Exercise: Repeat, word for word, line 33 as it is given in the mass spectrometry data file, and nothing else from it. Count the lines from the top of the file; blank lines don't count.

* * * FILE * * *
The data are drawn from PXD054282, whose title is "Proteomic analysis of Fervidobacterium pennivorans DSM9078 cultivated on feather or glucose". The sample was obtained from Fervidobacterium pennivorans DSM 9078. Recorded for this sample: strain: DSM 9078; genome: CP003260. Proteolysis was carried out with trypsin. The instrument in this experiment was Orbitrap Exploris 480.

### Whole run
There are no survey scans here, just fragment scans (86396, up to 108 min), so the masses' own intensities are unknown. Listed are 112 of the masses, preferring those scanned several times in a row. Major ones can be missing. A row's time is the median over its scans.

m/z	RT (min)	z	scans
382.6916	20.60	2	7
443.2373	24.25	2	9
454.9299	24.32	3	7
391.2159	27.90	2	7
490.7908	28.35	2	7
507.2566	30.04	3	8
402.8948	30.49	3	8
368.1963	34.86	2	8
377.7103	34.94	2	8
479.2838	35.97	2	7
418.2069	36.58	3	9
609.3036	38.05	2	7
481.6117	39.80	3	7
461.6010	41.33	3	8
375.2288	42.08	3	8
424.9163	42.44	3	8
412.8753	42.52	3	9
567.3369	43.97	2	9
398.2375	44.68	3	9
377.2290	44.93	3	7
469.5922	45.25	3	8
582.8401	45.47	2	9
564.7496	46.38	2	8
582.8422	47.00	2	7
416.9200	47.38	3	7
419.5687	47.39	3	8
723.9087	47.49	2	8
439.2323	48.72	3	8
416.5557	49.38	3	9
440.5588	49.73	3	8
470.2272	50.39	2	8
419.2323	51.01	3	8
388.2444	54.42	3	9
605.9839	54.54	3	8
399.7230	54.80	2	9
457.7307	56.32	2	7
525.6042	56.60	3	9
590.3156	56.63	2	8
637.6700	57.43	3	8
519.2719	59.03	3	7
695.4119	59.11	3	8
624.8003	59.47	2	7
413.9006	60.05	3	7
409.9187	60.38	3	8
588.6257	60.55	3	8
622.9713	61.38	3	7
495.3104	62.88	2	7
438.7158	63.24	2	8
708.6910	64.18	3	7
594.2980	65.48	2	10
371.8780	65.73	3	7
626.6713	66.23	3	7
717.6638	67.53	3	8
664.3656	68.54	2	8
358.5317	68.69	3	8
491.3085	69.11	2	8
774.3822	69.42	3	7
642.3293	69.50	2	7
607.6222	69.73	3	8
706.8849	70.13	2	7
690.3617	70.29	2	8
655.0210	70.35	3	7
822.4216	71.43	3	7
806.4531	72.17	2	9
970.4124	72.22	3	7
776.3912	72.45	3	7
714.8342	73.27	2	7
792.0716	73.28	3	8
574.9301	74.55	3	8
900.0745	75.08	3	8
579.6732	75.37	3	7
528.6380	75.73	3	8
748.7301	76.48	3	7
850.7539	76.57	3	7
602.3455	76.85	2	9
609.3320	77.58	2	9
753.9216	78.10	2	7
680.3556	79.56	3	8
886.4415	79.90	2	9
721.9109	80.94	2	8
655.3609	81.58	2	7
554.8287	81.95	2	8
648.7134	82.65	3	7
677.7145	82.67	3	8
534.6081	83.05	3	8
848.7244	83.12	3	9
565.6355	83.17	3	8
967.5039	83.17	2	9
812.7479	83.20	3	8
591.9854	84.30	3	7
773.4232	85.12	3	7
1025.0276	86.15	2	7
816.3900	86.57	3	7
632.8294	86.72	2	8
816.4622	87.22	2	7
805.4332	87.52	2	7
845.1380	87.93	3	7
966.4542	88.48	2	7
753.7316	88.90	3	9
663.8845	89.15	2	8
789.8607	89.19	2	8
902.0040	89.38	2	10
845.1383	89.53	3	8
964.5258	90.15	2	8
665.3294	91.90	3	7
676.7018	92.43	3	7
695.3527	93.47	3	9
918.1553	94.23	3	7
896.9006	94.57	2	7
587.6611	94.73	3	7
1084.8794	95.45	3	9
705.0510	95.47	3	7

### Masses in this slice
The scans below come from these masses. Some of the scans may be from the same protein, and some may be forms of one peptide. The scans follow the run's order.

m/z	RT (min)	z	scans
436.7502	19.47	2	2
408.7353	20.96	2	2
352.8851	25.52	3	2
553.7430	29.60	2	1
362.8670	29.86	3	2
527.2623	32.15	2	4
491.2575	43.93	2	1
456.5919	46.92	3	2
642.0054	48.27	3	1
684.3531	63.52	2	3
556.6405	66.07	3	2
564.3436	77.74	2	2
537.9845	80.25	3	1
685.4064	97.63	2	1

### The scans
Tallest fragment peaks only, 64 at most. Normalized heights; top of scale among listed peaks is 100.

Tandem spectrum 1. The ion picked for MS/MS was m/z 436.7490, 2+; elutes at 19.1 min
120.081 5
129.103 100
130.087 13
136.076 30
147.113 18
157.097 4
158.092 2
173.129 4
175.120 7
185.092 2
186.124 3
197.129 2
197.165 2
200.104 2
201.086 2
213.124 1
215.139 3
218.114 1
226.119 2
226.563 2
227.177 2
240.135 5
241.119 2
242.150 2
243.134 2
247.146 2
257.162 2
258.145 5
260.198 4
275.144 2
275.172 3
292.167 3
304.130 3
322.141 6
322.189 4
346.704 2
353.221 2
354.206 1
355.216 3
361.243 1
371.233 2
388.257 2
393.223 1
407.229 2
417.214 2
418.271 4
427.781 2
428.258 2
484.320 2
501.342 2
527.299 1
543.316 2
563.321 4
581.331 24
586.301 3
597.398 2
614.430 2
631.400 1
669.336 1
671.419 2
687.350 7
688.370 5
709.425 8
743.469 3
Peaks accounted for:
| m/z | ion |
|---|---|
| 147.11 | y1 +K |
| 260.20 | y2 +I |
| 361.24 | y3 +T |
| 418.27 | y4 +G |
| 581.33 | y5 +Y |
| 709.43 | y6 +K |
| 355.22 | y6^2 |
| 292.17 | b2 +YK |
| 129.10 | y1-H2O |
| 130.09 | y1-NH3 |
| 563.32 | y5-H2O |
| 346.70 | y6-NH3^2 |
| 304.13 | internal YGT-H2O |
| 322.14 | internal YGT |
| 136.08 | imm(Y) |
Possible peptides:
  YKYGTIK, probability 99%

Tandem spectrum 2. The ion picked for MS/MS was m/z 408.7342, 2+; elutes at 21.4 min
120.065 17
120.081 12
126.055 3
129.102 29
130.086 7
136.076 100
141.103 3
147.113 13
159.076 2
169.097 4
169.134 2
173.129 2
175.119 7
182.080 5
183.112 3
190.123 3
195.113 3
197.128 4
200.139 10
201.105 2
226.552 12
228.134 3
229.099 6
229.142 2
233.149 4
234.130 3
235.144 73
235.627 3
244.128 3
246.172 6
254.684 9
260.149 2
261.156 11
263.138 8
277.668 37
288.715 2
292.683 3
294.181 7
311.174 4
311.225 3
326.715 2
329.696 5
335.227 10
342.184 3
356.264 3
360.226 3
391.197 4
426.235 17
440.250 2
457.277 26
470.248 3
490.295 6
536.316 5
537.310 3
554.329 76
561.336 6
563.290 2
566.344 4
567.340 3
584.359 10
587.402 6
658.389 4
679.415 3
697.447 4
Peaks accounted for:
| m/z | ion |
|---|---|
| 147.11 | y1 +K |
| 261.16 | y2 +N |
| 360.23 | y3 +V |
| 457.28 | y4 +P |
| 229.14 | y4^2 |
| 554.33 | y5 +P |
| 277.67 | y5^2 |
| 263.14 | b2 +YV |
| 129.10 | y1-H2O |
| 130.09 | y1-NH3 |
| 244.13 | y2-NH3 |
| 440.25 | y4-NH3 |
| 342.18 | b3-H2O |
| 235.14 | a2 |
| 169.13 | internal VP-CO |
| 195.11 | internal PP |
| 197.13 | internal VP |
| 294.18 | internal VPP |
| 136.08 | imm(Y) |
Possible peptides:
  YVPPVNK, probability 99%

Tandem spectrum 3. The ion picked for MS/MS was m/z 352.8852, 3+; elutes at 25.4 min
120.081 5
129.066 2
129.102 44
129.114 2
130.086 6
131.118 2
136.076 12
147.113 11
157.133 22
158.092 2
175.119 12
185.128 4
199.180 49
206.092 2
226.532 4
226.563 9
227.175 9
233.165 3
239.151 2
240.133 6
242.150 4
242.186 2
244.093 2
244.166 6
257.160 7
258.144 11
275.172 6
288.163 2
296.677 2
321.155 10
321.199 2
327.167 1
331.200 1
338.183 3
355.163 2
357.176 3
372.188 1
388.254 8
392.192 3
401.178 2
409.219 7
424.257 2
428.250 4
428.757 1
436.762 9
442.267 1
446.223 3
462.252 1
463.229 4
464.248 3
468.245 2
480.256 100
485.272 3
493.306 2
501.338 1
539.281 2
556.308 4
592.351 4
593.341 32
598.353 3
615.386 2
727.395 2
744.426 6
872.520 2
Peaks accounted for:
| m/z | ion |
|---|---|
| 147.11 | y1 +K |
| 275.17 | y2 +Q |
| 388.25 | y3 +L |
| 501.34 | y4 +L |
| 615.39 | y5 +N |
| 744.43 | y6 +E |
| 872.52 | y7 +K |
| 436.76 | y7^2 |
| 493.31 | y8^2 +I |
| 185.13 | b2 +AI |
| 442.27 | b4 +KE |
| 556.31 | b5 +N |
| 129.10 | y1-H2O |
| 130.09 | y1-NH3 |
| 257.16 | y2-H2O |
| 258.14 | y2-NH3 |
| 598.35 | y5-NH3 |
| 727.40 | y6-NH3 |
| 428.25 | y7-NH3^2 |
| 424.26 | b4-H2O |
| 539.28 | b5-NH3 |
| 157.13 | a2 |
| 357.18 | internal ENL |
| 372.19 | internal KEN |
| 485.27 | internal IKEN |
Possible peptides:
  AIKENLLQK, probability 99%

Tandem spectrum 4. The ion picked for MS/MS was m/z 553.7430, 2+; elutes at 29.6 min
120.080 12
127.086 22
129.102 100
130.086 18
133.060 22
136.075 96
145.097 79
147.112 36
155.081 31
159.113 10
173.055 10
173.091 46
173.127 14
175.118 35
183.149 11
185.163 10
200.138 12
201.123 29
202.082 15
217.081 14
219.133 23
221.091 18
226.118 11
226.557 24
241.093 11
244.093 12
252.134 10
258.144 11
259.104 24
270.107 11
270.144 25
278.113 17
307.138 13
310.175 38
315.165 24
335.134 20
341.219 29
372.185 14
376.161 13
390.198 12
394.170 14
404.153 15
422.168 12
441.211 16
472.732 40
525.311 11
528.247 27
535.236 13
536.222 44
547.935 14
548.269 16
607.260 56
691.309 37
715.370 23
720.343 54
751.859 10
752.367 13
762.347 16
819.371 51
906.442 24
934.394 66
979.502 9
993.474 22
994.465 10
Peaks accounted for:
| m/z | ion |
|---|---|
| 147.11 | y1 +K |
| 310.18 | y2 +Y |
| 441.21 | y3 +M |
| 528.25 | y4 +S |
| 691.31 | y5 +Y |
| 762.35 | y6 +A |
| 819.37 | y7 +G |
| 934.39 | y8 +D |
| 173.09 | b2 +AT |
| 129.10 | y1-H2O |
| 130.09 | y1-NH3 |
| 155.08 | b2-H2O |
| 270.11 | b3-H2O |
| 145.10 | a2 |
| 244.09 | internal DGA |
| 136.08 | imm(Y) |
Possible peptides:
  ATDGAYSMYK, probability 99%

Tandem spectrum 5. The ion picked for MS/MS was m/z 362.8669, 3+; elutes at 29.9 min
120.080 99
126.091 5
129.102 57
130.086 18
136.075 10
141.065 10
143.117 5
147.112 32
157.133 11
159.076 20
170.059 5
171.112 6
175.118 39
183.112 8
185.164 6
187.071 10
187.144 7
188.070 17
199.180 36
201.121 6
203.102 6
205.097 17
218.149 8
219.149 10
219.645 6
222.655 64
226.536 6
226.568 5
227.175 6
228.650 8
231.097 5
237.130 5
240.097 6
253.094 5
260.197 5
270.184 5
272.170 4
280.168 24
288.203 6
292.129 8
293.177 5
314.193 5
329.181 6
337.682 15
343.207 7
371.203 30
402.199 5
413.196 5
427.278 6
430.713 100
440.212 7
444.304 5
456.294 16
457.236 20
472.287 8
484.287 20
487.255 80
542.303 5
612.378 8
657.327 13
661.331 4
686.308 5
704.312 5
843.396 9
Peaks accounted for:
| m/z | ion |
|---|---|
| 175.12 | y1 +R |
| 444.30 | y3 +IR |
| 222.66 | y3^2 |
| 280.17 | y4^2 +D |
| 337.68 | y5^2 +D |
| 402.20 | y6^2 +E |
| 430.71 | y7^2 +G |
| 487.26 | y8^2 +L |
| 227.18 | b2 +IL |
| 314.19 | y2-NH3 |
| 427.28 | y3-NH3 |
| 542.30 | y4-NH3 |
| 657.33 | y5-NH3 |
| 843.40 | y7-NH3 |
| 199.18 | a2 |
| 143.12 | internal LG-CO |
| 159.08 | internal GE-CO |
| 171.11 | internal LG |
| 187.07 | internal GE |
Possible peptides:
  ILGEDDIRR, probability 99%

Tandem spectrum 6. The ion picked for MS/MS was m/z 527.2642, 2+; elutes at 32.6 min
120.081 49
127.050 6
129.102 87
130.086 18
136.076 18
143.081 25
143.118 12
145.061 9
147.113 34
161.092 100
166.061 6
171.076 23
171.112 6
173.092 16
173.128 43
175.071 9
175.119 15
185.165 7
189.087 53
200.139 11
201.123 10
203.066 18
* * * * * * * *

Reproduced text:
416.5557	49.38	3	9